Published online by Cambridge University Press: 12 May 2017
Compassion poses difficult challenges for the rule of law. The compassionate response is often cast as a deviation from settled law rather than a principled application of it. Compassion so understood is troubling, most obviously because it poses a challenge to overall fairness, notice and consistency. Although compassion is usually approached as a factor influencing substantive outcomes, I argue to the contrary that compassion cannot serve as a reliable indicator of who should prevail in legal debates. Whether compassion should inform substance is a normative question that must be answered in light of the purposes of the tribunal and the principles it seeks to advance. I propose instead that compassion's importance lies in its ability to aid decision-makers in understanding what is at stake for the litigant. In this sense, compassion is closely tied to humility: both are reminders of human fallibility and of the limits of individual understanding.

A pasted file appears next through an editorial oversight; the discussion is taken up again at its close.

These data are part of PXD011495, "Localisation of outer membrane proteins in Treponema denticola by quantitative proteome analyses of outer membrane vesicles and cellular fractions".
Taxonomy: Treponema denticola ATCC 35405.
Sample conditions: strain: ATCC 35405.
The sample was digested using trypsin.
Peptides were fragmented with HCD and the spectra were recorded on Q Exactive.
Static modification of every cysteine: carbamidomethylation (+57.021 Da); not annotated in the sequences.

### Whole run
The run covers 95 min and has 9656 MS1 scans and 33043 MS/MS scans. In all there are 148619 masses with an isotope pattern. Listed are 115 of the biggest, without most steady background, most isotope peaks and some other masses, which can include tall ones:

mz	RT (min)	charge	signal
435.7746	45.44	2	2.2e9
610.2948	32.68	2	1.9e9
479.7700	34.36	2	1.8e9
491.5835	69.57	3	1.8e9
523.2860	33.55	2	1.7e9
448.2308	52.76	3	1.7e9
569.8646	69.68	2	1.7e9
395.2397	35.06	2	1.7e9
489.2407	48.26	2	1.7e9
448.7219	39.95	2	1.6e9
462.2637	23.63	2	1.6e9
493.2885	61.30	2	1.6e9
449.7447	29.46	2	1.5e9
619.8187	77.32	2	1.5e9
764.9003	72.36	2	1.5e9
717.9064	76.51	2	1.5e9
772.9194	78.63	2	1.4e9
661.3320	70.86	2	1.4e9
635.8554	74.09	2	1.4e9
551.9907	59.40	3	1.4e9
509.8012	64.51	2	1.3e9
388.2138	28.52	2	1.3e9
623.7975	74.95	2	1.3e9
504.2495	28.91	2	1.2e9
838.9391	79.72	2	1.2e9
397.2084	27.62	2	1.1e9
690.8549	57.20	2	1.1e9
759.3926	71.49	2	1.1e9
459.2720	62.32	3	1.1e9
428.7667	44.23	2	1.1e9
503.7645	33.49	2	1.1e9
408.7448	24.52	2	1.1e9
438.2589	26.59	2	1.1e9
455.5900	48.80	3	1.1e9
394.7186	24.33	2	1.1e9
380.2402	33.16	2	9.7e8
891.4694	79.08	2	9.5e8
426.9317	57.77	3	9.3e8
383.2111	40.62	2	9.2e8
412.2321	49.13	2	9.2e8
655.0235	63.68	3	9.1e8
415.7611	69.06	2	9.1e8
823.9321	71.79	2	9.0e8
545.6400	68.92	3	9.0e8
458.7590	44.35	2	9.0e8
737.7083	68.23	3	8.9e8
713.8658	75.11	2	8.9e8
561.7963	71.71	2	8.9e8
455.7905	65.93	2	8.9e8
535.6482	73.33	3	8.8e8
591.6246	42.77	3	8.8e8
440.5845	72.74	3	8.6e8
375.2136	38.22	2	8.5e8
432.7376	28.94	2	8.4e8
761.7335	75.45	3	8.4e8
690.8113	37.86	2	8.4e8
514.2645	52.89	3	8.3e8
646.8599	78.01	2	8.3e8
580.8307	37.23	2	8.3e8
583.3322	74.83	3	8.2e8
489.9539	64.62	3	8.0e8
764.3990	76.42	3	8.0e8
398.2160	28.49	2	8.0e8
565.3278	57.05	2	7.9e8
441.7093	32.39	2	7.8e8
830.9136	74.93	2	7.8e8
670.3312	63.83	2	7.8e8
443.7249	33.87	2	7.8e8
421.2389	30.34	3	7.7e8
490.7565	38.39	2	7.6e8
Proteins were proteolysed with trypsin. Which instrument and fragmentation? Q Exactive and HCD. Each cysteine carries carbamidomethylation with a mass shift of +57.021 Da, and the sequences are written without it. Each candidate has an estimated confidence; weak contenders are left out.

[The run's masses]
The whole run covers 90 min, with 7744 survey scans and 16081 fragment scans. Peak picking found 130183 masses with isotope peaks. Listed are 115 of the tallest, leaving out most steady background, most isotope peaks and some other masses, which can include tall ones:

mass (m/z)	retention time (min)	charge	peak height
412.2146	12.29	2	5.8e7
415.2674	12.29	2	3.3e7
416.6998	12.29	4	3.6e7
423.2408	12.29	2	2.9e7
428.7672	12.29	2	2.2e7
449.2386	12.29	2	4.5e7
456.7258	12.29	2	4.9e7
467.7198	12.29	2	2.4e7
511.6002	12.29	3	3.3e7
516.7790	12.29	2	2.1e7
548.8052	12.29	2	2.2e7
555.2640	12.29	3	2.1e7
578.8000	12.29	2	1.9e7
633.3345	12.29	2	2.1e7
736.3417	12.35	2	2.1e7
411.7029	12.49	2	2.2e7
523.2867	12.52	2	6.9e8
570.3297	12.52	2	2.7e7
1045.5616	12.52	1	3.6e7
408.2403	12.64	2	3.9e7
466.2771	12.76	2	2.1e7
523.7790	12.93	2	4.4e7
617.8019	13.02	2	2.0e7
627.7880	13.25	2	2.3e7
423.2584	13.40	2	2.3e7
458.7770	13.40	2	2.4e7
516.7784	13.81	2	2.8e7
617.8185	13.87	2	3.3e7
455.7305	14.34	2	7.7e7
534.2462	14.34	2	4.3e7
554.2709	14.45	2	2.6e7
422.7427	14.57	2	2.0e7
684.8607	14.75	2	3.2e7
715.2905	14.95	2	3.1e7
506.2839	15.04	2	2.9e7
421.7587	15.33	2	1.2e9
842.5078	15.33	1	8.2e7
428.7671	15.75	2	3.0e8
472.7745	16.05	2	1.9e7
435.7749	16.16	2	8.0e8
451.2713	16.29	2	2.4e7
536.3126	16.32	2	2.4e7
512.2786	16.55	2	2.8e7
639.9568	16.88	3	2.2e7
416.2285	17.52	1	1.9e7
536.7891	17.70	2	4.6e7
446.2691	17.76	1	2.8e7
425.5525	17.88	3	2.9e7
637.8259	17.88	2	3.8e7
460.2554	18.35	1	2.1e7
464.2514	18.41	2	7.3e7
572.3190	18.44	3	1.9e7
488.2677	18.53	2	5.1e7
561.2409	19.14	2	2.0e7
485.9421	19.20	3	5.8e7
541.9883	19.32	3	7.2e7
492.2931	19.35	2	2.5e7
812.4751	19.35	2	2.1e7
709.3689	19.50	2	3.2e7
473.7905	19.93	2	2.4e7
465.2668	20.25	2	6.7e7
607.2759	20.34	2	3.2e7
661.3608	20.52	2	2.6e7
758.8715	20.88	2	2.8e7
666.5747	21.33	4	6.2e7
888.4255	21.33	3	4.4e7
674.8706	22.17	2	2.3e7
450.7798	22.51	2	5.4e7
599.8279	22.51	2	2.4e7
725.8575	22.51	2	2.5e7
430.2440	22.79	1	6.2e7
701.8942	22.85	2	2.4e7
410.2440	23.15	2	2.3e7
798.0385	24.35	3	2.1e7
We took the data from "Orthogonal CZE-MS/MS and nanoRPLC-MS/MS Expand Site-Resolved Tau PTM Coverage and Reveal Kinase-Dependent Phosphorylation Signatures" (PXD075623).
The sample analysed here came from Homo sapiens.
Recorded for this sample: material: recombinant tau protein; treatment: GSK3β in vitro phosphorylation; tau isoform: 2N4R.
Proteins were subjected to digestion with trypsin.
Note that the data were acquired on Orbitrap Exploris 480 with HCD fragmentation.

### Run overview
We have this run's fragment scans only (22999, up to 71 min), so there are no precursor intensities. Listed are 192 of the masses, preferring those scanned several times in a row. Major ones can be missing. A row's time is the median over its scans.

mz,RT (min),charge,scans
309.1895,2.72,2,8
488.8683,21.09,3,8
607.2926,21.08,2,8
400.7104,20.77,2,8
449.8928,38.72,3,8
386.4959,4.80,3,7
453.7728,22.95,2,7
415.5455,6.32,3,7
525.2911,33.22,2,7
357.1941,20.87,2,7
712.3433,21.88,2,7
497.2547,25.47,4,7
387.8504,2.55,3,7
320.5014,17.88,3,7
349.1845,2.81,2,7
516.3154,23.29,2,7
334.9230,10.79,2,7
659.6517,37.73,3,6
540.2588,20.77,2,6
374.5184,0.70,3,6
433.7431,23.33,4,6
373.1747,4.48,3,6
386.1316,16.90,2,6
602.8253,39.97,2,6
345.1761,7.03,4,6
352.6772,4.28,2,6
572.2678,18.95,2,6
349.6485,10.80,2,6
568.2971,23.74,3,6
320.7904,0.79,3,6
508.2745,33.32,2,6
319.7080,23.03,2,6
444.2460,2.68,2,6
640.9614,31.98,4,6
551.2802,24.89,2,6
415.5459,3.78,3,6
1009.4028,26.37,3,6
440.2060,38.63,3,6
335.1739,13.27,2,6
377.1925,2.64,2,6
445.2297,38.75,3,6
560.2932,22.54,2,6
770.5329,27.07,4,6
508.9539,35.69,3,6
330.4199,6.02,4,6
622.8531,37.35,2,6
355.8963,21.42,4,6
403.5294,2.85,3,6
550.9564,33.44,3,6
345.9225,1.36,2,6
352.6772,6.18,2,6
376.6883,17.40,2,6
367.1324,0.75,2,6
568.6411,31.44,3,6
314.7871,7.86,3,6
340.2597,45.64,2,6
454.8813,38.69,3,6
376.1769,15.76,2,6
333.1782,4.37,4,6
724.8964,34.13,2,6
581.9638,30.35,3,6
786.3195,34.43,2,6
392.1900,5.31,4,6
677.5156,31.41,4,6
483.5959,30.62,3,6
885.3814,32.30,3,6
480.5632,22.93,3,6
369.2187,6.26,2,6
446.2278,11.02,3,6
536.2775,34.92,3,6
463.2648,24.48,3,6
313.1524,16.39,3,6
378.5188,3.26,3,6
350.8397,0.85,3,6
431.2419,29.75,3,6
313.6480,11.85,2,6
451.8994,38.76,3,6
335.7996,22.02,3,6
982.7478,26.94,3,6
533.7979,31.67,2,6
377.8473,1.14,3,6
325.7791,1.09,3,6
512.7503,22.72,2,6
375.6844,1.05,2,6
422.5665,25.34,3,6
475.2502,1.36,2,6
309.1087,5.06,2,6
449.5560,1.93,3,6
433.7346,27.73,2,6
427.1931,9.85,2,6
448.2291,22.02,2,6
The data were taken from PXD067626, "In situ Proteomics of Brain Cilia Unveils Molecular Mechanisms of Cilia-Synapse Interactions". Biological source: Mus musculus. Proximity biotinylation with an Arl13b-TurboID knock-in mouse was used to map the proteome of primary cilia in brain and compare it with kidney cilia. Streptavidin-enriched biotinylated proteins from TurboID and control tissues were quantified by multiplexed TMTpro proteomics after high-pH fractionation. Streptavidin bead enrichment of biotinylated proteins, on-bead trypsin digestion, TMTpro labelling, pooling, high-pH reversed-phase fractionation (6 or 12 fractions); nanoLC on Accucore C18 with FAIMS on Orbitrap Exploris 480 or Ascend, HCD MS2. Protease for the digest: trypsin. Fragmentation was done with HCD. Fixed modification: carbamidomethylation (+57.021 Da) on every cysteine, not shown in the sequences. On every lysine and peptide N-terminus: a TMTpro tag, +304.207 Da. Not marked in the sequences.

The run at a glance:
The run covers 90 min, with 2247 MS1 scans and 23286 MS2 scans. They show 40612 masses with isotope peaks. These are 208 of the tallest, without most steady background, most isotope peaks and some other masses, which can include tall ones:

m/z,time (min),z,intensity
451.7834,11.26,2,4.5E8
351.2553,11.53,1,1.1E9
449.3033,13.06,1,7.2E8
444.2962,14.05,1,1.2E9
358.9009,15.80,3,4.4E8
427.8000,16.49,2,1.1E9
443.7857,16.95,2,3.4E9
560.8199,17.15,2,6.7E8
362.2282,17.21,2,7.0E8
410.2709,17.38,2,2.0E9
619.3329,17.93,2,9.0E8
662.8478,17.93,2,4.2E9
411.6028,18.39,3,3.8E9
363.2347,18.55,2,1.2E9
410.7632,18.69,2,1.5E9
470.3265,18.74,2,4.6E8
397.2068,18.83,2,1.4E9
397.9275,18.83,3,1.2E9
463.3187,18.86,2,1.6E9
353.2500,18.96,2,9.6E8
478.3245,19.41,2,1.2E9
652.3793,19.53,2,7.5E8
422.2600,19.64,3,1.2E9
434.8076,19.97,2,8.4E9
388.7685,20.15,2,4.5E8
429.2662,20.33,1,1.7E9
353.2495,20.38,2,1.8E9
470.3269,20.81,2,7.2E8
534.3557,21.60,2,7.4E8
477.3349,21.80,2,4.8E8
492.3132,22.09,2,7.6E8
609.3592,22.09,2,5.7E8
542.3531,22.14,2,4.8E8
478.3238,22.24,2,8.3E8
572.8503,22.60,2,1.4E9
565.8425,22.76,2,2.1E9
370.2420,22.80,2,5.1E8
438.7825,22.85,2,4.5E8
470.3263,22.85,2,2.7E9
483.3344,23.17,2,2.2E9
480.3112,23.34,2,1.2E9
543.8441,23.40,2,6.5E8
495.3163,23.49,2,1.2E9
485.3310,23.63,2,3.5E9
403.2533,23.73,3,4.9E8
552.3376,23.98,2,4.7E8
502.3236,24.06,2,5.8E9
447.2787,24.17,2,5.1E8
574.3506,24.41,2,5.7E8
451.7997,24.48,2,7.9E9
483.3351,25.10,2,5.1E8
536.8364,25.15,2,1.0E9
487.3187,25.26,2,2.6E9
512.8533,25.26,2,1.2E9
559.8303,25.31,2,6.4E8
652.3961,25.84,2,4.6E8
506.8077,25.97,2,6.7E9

The author thanks both Dermot Feenan and Jeffrie Murphy for invaluable comments on an earlier draft of this paper. She also thanks Dermot Feenan for lead organisation of the superb conference at which this essay was first presented.